US sanctions leave Maduro with few options

Blow to struggling oil industry may make Venezuela look to China and Russia for aid

People wait hours to purchase  butter and pasta in Caracas as Juan Guaidó argues the presidency became technically vacant after Nicolás Maduro was sworn in  after an election widely seen as rigged. Photograph: Meridith Kohut/ New York Times

People wait hours to purchase butter and pasta in Caracas as Juan Guaidó argues the presidency became technically vacant after Nicolás Maduro was sworn in after an election widely seen as rigged. Photograph: Meridith Kohut/ New York Times

 

With Monday’s decision to impose sanctions on Venezuela’s oil industry, the Trump administration has, after a two-decade stand-off between Washington and Caracas, finally gone for its rival’s jugular.

The new measures require that any payment for Venezuelan crude imports into the US be lodged in bank accounts the regime in Caracas cannot access. By attacking one of Chavismo’s last sources of hard currency, Washington has intensified its efforts to force Venezuela’s president, Nicolás Maduro, to step down in favour of Juan Guaidó, the opposition leader who declared himself interim president last week, intensifying a political stand-off in the South American nation.

US treasury secretary Steven Mnuchin was explicit about the goal of the sanctions, saying their lifting would come only “through the expeditious transfer of control to the interim president or a subsequent democratically elected government” in Venezuela. Maduro responded by labelling the US move “illegal, unilateral, immoral, criminal”, while Guaidó welcomed it as a means of protecting the country’s patrimony from the administration’s corruption.

More infographics at Statista.com

During two decades of increasingly acrimonious relations, the US never moved against Venezuela’s oil industry before now. In finally doing so, it clearly hopes to use Caracas’s mismanagement of the sector against it and so help usher it out of power.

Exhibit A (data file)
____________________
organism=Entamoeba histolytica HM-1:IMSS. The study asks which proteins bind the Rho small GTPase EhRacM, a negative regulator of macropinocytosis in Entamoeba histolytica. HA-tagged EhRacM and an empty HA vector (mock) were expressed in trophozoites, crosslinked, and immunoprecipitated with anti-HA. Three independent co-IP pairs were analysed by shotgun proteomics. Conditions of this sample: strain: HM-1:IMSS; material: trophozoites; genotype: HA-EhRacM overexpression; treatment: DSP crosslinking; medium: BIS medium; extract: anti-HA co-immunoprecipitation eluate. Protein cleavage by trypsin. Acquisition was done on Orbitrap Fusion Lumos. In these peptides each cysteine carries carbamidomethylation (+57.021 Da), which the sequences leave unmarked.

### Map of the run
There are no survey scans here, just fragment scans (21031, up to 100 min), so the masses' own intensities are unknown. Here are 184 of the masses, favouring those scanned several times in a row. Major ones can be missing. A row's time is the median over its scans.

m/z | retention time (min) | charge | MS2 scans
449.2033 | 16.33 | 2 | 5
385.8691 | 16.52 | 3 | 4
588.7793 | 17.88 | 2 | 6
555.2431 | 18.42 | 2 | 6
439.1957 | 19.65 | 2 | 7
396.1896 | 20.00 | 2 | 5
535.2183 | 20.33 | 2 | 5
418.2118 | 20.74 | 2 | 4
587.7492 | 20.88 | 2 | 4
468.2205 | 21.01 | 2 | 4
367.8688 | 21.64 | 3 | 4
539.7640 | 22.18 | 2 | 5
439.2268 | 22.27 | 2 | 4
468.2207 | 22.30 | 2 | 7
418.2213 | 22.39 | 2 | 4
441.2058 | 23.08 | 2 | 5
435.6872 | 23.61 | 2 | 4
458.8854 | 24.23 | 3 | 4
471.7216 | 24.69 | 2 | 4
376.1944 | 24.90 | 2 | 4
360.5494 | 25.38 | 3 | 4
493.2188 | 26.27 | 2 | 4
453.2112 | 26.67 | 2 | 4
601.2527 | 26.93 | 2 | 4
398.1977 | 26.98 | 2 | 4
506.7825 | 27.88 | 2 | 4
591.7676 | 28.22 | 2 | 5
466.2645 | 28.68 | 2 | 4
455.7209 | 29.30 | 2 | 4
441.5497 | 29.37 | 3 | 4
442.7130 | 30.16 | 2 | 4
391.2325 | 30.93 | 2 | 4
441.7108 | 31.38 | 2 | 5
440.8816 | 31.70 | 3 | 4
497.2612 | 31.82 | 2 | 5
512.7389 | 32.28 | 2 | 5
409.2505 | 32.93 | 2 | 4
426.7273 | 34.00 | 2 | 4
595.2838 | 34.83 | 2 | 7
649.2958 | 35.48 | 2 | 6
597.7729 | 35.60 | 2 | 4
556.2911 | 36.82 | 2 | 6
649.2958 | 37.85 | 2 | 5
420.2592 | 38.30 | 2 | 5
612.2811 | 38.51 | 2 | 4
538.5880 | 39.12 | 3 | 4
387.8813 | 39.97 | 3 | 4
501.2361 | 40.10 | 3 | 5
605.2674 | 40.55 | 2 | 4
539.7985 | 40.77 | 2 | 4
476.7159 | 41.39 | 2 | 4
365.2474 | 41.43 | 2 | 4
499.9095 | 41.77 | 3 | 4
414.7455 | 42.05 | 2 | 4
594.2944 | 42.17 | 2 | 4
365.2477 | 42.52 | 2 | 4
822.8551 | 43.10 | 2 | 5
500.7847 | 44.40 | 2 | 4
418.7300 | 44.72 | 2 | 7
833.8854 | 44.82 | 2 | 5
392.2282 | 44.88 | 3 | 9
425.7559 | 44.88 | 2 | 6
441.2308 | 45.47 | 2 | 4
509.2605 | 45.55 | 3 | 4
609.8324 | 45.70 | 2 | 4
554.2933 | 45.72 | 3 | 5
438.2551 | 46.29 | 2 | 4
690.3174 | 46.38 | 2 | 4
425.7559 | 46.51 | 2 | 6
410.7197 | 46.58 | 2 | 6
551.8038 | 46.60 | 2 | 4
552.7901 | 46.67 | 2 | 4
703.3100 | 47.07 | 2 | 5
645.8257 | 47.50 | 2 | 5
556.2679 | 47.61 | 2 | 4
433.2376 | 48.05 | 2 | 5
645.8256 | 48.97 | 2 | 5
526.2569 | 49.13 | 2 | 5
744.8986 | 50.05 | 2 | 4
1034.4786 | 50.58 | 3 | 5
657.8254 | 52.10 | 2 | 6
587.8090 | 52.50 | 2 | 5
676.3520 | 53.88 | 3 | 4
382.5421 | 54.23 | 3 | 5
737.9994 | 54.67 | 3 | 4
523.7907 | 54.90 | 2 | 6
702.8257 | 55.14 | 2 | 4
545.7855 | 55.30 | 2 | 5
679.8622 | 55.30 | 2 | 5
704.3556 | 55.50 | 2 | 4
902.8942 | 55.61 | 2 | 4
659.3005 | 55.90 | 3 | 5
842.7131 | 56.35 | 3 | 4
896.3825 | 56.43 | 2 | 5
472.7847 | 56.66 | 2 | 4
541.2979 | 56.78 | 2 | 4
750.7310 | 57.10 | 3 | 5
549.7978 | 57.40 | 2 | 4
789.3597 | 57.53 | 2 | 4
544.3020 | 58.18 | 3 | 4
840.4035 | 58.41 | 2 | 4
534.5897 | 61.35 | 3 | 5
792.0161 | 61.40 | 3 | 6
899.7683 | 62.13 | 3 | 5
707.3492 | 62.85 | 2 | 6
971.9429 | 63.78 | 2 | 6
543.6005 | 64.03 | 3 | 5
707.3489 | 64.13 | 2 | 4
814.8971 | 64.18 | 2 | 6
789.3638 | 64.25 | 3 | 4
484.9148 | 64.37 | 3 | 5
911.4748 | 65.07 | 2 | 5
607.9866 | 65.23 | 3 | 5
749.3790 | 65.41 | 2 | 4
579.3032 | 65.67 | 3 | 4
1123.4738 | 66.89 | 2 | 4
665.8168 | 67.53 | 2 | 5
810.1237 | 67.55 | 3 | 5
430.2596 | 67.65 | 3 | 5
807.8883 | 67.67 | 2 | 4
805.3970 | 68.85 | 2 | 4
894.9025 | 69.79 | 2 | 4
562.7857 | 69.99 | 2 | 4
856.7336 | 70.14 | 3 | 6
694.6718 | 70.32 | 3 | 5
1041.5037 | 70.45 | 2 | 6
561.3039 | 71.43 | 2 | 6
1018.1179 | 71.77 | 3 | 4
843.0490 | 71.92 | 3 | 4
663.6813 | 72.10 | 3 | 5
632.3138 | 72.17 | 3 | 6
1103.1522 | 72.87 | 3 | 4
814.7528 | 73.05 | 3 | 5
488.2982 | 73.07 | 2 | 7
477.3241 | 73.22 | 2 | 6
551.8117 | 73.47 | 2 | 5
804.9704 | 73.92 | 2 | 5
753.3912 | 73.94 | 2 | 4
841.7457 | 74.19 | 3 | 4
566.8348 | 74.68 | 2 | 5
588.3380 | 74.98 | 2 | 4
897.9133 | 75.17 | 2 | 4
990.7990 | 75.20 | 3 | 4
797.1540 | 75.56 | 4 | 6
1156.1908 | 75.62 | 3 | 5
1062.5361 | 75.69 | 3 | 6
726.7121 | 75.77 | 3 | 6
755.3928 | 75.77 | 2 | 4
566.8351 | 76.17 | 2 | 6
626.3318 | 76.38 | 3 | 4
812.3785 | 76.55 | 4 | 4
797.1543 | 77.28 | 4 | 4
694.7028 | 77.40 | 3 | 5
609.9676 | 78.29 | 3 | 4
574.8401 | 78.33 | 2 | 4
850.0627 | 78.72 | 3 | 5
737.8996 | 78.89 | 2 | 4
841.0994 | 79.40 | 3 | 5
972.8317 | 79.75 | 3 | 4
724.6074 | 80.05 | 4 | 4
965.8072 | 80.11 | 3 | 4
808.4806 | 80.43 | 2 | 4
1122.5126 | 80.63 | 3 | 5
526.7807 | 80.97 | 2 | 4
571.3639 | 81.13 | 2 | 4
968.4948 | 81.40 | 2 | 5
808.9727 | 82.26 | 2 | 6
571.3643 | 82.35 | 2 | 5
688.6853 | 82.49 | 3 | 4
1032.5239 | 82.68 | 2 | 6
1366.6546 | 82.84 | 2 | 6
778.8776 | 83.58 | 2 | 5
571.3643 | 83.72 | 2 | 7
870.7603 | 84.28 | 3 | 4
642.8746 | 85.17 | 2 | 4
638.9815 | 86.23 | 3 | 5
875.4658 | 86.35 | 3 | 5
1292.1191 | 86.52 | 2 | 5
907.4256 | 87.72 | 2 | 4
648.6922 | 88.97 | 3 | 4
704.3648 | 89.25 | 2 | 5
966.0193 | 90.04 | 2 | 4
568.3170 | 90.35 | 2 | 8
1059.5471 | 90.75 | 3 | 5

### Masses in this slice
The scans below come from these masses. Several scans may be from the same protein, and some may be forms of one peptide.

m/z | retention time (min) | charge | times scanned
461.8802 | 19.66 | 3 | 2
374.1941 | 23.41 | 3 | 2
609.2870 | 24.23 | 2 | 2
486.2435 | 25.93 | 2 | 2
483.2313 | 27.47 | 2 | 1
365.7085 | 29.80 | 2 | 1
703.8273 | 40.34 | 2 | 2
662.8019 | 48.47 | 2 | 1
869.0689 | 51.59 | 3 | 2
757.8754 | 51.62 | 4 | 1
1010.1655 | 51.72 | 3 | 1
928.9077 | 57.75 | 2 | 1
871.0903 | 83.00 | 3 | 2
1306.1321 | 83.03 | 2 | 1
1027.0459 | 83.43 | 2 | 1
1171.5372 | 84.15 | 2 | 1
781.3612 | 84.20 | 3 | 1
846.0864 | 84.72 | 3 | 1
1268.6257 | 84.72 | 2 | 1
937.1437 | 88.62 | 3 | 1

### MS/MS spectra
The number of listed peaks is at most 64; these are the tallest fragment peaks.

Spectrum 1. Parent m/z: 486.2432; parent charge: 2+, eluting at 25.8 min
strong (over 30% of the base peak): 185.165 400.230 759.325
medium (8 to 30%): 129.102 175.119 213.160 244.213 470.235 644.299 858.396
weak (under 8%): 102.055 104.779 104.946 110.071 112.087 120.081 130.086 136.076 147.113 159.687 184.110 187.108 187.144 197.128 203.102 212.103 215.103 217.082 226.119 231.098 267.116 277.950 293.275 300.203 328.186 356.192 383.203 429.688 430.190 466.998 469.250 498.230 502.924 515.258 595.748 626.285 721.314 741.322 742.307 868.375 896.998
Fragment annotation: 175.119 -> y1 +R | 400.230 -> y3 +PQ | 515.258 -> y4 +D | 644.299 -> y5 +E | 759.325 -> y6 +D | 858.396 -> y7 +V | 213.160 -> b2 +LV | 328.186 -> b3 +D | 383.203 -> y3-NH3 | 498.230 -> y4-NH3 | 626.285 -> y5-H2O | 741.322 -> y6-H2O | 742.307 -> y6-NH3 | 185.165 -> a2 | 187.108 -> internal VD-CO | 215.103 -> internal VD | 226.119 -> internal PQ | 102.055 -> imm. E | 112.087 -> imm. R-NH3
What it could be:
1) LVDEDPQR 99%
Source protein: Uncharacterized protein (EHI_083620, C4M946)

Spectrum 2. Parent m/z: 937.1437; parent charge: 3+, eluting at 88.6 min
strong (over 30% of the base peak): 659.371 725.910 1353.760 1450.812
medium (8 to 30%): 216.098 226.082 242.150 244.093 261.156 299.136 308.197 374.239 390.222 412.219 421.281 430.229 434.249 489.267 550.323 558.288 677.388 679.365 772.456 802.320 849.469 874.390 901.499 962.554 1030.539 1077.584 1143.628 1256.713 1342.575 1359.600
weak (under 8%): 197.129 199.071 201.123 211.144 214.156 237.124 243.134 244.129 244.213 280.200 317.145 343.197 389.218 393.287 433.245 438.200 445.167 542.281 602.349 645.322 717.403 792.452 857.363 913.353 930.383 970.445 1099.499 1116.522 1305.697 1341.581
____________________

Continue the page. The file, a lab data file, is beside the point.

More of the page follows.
Twenty years ago this Saturday, when Chavismo’s founder Hugo Chávez was sworn in as Venezuela’s president, he pledged to wean his nation off dependency on the volatile receipts from crude oil exports. “We cannot continue depending uniquely on this exogenous variable which is the price of a barrel of oil,” he warned in his inauguration speech.

Failure to diversify

But Chavismo’s failure to diversify the country’s economy has been total and the country is more dependent on oil than ever as flawed centralised planning, catastrophic mismanagement, epic corruption and a long-running war with the business community have left the country’ industrial and agricultural capacity devastated.

Now all that remains to pay for vital imports of foods and medicines are oil receipts. This model worked well in the golden middle years of Chavismo when the price of a barrel soared to as high as $160 and the administration lavished cash on the sort of social spending that made it a beacon for leftists around the world.

At the time, Venezuelan officials were not alone in believing the only price direction was up and so began to borrow heroic amounts of money against future oil shipments, principally from China. For a time these borrowings masked the regime’s chronic fiscal profligacy, which was nevertheless vital for propping up its political support as evidence mounted that the so-called Bolivarian Revolution was failing.

But the subsequent collapse of prices to as low as $35 a barrel has left the Maduro administration desperately exposed. Despite defaulting on about $60 billion worth of bonds, the regime is unable to pay for sufficient imports of foods and medicines, leading to a breakdown in public health and widespread hunger. As a result an estimated three million people have fled the country.

Exacerbating the problem is a devastating collapse in oil production.

Cash for crude

A lack of investment and mismanagement have seen it fall by half since just 2016 to a meagre 1.2 million barrels a day, far off the 3.5 million a day the country pumped the year before Chávez assumed office. And much of that reduced production must be shipped to repay the long-since spent loans from China and Russia. In fact the US sanctions are so threatening to Caracas because US importers are among the last purchasers of Venezuelan crude who pay cash for it, accounting for an estimated 75 per cent of all cash payments.

With the US refineries now closing to its exports, Venezuela’s options are limited. The only other refineries that can handle the sort of viscous crude it produces are in India and China but shipments there would be unlikely to generate much cash flow.

“Redirecting supplies does not help Venezuela because it was getting cash when it sent its crude to the US. It is not going to get cash if it sends it to India or China because it will be paying off debt. The sanctions will have an immediate cash-flow impact. They will hurt them,” says James Davis, a director at London energy consultancy FGE.

During its 20 years in power, Chavismo has survived a series of grave crises. But following the US move on Monday, it is hard to see how it can escape its current financial predicament unless China and Russia cobble together some sort of financial support package to go with their vocal diplomatic backing of Maduro in his stand-off with Guaidó.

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